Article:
- 1 tablespoon active dry yeast
- 1 cup slightly warm whole (full-fat) milk
- 1/4 cup caster (superfine) sugar
- 1 1/2 in piece of vanilla pod, split lengthways
- 1 egg, beaten
- 4 cups plain (all-purpose) flour, plus more to dust
- 1/2 teaspoon fine salt
- 4 tablespoons salted butter, melted and cooled slightly
- 2 eggs, beaten
- 1/2 cup caster (superfine) sugar
- 4 oz desiccated coconut
- icing (confectioners’) sugar, to dust
Activate the yeast by mixing it in a jug or bowl with the just-warm milk and sugar. Leave for 10 minutes – it should develop a frothy head.
Scrape the seeds out of the vanilla pod and whisk them into the yeast mixture along with the egg.
Tip the flour into a large mixing bowl, add the salt and the cooled melted butter, then add the yeast mixture. Stir to combine and, once it has formed a rough, sticky dough, turn onto a clean floured work surface and knead using floured hands, for about 10 minutes. Alternatively, use a stand mixer fitted with a dough hook and knead for 5 minutes instead.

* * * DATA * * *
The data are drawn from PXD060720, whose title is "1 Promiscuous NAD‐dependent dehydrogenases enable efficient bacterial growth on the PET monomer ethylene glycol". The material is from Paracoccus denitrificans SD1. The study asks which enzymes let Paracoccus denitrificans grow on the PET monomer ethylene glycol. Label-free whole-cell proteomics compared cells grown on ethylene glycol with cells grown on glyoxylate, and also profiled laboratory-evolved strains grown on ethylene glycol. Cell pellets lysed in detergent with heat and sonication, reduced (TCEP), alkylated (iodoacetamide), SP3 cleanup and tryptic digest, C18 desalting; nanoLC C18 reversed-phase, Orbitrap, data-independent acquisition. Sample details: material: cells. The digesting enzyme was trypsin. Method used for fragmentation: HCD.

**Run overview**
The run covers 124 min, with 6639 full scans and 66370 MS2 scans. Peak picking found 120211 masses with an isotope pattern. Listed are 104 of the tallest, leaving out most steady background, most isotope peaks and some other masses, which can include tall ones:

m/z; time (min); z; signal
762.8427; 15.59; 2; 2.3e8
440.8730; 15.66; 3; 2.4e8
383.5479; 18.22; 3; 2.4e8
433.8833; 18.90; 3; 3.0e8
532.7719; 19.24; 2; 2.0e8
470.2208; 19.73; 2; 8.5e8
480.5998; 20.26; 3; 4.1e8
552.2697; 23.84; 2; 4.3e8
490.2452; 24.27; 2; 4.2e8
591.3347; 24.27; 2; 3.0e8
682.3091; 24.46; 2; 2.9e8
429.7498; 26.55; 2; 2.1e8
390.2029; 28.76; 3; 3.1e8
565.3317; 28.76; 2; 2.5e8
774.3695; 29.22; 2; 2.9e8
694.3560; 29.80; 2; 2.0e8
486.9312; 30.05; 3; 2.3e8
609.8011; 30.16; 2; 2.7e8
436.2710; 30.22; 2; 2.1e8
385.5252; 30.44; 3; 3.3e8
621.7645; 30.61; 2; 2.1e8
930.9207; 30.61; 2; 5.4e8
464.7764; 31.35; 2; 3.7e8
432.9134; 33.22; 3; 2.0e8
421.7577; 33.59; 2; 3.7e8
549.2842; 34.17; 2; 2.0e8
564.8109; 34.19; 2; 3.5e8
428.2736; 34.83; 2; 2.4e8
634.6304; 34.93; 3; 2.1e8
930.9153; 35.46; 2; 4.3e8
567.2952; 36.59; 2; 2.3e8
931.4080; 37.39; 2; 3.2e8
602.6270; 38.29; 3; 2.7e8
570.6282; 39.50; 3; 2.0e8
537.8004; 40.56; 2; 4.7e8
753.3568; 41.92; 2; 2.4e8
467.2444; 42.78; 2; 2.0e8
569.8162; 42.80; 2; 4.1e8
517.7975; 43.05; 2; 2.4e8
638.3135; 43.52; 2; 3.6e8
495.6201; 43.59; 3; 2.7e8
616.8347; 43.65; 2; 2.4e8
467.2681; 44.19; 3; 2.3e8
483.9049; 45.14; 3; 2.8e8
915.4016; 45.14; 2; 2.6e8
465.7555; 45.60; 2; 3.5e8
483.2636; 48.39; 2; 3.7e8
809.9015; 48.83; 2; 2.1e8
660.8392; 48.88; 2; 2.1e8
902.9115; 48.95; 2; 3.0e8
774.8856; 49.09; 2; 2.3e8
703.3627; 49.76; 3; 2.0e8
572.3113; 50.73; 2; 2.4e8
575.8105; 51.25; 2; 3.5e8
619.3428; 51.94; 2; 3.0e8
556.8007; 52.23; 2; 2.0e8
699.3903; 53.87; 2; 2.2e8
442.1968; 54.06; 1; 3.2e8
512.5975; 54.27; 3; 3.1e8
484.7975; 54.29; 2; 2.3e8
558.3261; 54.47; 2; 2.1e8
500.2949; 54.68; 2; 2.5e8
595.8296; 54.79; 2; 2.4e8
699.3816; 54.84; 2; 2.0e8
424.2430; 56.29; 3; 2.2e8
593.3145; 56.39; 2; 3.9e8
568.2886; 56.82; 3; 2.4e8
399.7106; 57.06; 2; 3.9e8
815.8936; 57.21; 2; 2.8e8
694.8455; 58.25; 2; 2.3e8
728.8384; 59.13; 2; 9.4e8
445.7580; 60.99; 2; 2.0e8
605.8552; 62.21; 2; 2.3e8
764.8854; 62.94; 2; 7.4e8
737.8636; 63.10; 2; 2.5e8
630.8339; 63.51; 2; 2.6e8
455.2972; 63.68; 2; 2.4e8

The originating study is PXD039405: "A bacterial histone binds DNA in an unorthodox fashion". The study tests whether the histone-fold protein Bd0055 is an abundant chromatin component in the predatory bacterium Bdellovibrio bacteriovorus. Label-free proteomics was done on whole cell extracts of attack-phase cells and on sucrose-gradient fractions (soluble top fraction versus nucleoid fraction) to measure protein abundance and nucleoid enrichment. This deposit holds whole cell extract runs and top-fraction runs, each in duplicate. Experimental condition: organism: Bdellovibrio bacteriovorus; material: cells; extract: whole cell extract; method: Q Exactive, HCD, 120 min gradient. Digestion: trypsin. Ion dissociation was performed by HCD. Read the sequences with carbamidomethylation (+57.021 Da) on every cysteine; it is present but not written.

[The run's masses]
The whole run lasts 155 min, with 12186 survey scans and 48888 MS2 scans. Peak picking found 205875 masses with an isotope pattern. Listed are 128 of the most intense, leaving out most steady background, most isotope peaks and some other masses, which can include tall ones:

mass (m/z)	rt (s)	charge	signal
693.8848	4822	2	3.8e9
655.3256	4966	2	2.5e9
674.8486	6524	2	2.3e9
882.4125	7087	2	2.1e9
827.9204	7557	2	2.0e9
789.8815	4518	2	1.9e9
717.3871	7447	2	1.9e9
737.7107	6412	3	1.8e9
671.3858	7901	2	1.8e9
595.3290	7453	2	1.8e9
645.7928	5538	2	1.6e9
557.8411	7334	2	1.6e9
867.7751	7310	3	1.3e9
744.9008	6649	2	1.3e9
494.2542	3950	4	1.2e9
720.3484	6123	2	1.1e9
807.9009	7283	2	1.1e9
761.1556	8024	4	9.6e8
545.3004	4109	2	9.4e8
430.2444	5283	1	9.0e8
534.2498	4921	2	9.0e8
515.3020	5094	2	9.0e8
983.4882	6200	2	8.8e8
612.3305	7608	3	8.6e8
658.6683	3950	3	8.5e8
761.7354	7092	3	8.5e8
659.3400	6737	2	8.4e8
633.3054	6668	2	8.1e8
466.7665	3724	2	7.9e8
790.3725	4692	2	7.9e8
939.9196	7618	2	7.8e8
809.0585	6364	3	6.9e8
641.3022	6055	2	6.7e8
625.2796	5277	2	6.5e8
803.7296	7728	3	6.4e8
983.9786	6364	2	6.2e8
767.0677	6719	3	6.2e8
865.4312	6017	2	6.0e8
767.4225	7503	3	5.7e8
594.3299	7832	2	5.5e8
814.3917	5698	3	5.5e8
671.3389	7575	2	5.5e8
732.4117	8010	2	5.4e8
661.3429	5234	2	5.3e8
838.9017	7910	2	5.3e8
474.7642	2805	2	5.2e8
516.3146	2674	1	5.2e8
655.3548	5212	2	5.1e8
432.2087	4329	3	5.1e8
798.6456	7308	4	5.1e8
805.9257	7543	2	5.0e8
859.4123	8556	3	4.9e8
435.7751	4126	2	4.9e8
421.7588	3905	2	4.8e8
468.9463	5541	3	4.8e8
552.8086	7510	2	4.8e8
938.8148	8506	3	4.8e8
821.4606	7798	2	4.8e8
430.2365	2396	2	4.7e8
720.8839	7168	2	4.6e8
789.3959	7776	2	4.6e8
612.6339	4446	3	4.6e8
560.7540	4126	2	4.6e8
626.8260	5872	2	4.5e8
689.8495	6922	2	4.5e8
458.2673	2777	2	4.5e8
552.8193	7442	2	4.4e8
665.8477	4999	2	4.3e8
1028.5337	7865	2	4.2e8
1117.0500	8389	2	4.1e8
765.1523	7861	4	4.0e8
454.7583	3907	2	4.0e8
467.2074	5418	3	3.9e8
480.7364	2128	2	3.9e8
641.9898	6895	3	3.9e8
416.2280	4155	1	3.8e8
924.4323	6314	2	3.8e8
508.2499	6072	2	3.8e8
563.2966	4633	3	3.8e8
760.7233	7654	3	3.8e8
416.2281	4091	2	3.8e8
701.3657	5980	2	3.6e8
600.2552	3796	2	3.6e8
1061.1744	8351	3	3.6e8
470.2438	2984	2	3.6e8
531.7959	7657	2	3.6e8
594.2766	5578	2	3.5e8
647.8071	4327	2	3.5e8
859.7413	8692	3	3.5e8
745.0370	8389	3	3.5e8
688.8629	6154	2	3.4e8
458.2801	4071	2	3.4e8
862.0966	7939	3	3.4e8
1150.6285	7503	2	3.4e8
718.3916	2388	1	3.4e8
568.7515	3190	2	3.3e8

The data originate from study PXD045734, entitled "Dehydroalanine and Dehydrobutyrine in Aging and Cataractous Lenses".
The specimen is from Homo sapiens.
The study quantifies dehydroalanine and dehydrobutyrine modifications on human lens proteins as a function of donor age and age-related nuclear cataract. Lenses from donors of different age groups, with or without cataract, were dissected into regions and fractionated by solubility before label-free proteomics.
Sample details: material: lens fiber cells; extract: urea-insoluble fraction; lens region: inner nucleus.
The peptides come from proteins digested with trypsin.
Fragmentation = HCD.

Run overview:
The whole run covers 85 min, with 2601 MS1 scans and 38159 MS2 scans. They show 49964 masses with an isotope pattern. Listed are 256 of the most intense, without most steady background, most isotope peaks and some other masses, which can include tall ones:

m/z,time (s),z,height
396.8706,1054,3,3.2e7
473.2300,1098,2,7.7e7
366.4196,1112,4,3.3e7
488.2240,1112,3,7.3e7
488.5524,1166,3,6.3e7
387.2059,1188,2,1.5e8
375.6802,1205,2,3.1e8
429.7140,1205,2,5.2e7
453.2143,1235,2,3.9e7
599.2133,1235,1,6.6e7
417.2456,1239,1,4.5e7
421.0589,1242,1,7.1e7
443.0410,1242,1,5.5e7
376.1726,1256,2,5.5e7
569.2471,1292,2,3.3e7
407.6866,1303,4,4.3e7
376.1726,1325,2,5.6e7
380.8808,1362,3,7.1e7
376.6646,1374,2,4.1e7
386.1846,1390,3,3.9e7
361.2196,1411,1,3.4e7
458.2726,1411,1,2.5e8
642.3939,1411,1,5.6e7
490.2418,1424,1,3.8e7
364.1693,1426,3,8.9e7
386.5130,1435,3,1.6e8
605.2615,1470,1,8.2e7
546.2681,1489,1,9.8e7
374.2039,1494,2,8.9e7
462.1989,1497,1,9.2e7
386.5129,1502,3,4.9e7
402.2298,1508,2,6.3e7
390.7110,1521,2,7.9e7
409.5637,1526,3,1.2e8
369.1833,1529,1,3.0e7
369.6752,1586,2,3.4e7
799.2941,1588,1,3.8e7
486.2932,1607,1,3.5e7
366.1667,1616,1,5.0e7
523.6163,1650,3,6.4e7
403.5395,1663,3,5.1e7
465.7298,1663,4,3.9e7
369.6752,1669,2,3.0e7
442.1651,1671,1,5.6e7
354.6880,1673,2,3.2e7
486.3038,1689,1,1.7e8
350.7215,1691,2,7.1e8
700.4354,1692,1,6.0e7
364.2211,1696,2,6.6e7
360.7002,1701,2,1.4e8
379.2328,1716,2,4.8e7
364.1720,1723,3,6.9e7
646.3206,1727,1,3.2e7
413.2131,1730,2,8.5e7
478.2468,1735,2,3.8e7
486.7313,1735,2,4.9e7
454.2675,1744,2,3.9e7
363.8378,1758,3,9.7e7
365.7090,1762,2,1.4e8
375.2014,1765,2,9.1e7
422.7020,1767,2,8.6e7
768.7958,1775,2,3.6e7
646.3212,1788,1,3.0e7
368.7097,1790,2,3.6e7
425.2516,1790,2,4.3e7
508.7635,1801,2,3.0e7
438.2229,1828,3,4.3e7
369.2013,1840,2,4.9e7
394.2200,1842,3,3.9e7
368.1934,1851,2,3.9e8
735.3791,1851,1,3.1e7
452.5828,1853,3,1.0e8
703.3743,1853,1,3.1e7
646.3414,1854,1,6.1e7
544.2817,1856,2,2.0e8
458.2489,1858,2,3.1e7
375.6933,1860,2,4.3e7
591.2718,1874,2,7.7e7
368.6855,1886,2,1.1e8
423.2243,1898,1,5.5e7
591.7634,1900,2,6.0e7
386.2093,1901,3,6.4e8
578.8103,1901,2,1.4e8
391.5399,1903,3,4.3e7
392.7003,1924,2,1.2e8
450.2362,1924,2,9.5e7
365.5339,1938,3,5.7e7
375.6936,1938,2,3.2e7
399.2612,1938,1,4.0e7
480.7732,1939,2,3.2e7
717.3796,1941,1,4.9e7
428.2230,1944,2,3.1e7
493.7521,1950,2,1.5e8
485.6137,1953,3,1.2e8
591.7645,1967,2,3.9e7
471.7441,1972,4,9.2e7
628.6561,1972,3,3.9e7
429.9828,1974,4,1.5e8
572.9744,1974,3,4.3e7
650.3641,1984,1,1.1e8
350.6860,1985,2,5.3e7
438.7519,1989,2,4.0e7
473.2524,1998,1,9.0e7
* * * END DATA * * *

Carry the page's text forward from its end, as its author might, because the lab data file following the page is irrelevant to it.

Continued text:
When the dough is soft, stretchy and elastic, tip it into a lightly oiled bowl, cover with cling film (plastic wrap), and leave it in a warm place to rise for 1 hour or more, until doubled in size.
Once the dough has risen, knock it back gently, using your knuckles to squash it back to more or less its original size. Divide into 12 equal-sized pieces and roll each one into a neat ball. Place on a large baking sheet dusted with flour, then cover with a clean tea towel and leave to rise in a warm place for a further 30 minutes.
When ready to cook, preheat the oven to 340°F. Gently brush the tops of each bread with beaten egg. Then stir the remaining beaten egg into the sugar and coconut, to form a thick paste. Top each bread with a generous couple of spoonfuls of the topping, using your hands to shape it so that it sits fairly flat on top of the breads.
Place in the oven and cook for 20 minutes, until the breads are light gold and speckled with brown flecks. Remove from the oven and leave to cool for 10 minutes, then dust with icing sugar and eat warm with a cup of coffee.
About this recipe
“These fluffy little rolls topped with sweetened coconut are a breakfast favorite in Portugal. I’m not sure why they aren’t better known beyond its borders, as they are every bit as good as brioche, pancakes or croissants.
If you’d like to have the dough ready for breakfast, make the mix the night before, let it rise for an hour, then place in the fridge until the morning.” -- Rebecca Seal and Steven Joyce
Recipes excerpted with permission from Lisbon by Rebecca Seal and Steven Joyce, published by Hardie Grant Books June 2017.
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